These are interesting times in the world of the wireless communications that form the backbone of our mobile business world. As the major carriers jockey for advantage, while at the same time wrestling with criticisms of high prices and poor service, it is unclear where all this will ultimately lead. For example, as of this year, Sprint already holds 2.5-GHz spectrum licenses and plans to use that advantage to attempt to beat the competition to market. At the same time, T-Mobile announced as well that they will use their newly purchased 600-MHz spectrum to develop and build a coast-to-coast 5G network by 2020. And in the land of the “giants”, we know AT&T and Verizon 5G rollouts on their road maps for 2020, but in higher-frequency bands, such as the 28-GHz range. However, to further complicate things, Sprint has been running successful trials in this range for the past two years.
So while everyone is charging off to be first to market with 5G, there’s also the T-Mobile – Sprint merger to consider. To fully see the potential to change the industry landscape you have to look beyond mobility and smartphones and tablets. Yes, this is a big deal and they will compete (probably more aggressively) with AT&T and Verizon, however, they are also a dark horse with regard to their terrestrial networks. One of the advantages of the network transformation is the improvement of overall performance, quicker installs and lower construction costs through leveraging neutral datacenters. With the ability to offer transport to connect larger locations with inexpensive access to connectivity for remote offices by utilizing more end devices like SD-WAN, they are able to bring a viable alternative to the market.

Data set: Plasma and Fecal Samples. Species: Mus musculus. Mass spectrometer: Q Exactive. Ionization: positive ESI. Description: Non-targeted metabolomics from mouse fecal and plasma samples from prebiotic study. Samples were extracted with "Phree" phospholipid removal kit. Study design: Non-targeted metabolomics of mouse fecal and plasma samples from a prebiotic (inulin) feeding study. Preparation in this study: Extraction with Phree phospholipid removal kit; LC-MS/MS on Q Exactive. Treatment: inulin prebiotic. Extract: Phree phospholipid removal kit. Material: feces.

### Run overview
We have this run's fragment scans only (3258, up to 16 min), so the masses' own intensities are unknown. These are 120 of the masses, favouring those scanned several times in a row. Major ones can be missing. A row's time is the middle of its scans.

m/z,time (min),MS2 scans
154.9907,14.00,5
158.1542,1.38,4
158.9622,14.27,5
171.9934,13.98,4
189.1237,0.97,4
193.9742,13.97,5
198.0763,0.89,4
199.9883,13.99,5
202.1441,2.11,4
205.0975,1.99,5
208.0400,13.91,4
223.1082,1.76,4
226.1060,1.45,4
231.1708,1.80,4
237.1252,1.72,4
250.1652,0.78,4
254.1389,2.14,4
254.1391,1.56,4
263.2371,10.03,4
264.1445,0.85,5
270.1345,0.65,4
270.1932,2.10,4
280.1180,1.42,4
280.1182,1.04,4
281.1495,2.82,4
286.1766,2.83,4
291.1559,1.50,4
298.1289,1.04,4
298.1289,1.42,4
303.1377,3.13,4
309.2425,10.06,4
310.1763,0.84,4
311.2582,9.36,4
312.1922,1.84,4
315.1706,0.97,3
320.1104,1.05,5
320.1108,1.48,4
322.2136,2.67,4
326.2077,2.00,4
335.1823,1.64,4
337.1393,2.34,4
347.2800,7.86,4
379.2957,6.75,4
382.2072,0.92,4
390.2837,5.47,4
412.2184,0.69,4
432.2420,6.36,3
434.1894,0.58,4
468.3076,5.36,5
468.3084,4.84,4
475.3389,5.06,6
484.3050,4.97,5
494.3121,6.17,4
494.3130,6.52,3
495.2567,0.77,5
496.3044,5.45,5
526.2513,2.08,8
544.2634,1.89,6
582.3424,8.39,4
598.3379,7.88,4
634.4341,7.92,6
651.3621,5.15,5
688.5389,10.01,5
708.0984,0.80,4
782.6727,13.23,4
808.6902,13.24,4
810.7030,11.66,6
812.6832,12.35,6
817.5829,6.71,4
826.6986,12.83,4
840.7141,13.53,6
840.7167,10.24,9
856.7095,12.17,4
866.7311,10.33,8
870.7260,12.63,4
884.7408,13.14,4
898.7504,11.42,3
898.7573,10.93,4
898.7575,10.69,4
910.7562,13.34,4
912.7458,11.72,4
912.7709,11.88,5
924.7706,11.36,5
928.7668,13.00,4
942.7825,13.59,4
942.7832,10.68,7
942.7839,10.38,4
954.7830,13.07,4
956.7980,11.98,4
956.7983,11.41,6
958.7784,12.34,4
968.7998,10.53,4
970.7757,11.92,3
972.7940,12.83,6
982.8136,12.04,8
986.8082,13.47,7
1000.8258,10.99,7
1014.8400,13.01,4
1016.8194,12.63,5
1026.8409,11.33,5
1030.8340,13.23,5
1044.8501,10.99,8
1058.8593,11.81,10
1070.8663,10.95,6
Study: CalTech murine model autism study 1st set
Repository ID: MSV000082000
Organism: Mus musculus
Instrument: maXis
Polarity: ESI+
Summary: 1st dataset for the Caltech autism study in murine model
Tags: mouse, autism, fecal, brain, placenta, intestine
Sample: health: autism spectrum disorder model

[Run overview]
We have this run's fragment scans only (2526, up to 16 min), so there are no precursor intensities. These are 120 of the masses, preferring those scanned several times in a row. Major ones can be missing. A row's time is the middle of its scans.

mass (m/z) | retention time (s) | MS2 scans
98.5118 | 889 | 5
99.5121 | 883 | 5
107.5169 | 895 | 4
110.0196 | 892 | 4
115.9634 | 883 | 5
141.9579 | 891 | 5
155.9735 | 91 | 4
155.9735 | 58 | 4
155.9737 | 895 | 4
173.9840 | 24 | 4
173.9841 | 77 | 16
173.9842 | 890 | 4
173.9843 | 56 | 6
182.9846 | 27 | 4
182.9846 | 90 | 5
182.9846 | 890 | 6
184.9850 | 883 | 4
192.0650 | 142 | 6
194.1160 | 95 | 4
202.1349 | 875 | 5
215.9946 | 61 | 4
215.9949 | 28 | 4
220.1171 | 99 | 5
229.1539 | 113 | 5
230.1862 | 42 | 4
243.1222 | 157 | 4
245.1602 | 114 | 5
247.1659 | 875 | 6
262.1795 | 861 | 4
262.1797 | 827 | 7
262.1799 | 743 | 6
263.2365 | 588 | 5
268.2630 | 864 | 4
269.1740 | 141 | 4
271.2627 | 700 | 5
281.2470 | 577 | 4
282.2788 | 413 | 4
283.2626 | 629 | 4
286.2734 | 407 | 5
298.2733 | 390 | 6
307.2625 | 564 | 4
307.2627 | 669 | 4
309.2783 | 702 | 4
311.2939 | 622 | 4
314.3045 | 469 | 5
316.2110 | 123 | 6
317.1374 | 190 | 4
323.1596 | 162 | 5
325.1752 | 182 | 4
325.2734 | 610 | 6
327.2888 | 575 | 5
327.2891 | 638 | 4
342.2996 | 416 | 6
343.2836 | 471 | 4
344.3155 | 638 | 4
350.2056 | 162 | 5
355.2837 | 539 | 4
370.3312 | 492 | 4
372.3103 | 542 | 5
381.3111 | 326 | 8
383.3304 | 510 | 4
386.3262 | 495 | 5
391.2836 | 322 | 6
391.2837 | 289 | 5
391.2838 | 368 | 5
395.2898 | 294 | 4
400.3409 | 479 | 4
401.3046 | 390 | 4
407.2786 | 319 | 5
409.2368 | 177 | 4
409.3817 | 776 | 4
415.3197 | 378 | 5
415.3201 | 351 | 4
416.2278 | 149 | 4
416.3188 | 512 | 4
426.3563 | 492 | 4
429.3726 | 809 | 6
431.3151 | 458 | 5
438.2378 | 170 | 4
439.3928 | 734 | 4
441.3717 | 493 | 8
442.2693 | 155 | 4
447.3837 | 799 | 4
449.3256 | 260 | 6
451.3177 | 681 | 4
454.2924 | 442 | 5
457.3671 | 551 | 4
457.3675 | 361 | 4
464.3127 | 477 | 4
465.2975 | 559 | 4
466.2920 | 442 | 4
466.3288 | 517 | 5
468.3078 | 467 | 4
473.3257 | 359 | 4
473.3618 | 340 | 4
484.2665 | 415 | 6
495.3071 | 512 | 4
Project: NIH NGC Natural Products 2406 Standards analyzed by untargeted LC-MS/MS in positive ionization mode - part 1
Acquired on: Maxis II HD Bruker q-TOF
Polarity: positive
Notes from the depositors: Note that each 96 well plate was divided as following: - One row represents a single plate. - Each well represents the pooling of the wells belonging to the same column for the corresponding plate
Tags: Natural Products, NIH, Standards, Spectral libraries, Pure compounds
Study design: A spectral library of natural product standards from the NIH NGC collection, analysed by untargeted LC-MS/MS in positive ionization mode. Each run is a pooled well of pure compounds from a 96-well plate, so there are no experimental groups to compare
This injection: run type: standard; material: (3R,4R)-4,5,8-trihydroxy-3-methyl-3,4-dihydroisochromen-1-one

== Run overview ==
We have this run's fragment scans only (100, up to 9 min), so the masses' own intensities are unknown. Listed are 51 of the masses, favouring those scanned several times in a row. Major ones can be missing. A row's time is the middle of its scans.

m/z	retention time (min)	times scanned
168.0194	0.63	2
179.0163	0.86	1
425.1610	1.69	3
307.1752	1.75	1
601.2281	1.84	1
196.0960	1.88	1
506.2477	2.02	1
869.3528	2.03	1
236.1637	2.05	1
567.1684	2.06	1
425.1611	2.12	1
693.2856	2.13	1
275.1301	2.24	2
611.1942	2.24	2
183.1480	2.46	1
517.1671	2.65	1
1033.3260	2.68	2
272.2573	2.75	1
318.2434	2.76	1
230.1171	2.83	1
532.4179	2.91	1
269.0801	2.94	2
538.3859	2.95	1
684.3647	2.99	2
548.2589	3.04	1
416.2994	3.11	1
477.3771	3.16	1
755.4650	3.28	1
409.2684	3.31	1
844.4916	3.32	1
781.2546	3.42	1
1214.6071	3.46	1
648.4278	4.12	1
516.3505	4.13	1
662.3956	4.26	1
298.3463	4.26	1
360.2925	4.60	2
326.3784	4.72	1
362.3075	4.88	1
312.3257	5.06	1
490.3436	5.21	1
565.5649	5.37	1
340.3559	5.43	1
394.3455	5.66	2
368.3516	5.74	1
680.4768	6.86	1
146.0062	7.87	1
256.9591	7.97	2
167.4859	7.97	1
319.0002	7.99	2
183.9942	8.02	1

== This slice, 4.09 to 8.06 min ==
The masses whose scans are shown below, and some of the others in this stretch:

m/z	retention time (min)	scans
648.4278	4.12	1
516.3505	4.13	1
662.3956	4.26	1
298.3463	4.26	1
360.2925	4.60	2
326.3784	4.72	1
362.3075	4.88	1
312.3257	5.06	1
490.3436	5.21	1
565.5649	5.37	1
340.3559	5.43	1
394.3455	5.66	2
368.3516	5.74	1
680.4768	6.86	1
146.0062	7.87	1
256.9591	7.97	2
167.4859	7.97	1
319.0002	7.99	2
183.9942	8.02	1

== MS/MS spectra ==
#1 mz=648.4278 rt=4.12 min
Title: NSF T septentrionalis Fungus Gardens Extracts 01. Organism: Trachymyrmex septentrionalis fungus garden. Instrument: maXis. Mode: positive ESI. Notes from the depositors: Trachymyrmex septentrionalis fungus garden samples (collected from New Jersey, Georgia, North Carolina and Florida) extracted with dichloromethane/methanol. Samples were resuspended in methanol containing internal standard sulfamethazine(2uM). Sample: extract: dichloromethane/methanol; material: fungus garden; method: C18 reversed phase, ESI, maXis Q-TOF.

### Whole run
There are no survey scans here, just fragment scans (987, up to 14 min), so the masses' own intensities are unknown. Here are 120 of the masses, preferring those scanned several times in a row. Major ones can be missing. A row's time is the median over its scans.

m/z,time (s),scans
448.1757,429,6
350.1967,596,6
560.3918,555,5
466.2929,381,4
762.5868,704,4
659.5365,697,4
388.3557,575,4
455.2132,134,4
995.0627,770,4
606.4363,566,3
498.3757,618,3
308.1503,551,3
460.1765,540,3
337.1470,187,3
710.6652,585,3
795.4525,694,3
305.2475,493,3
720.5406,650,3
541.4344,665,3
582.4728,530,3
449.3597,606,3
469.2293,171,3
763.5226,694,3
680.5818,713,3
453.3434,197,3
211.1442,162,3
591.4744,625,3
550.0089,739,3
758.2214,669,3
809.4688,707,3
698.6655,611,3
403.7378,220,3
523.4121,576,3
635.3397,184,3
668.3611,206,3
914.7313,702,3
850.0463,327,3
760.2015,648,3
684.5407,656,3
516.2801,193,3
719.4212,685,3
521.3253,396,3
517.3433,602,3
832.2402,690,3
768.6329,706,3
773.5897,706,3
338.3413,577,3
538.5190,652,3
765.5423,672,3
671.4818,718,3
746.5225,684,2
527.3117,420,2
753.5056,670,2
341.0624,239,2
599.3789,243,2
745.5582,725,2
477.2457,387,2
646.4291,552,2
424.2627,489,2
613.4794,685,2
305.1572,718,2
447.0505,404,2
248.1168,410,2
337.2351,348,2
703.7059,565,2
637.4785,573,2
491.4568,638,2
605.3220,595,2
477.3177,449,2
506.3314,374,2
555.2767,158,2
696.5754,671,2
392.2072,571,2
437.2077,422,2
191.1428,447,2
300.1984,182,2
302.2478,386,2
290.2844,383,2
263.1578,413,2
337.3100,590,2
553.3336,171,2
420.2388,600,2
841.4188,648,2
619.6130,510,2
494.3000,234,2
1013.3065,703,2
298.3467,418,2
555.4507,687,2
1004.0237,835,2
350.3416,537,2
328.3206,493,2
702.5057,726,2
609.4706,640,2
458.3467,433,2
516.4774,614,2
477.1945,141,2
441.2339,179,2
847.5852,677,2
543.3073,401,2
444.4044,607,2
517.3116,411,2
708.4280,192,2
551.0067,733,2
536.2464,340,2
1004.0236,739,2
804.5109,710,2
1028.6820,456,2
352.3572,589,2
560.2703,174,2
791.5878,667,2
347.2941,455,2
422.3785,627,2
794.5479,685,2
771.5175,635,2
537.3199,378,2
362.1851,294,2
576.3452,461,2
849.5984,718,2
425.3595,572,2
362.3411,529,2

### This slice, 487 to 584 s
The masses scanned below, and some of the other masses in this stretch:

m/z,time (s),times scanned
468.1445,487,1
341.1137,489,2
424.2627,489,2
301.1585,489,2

In many network designs today, the enterprise is using cable broadband for back-up or remote site access. This approach can be prohibitively expensive to install ( “special construction” charges) and have clunky implementations. When Sprint brings it’s high speed 5G mobility to market, legacy issues will likely disappear. The only restriction in the new design is the ability to connect to service towers. In Sprint’s trials they are already finding ways around that issue by using small cellular signal booster technology which it has named the “Magic Box”. It is equally likely that the rest of the industry players are evaluating and fine-tuning their approaches to 5G rollout.
So, while the “safe” money is on the two mobility leaders and their ability to shape the market, it’s worth keeping a close eye on the T-Mobile/Sprint “dark horse” combo as they roll out their terrestrial network to compete with the big players of SD-WAN. This will give the enterprise more options to choose from when researching SD-WAN solutions. More competition is good!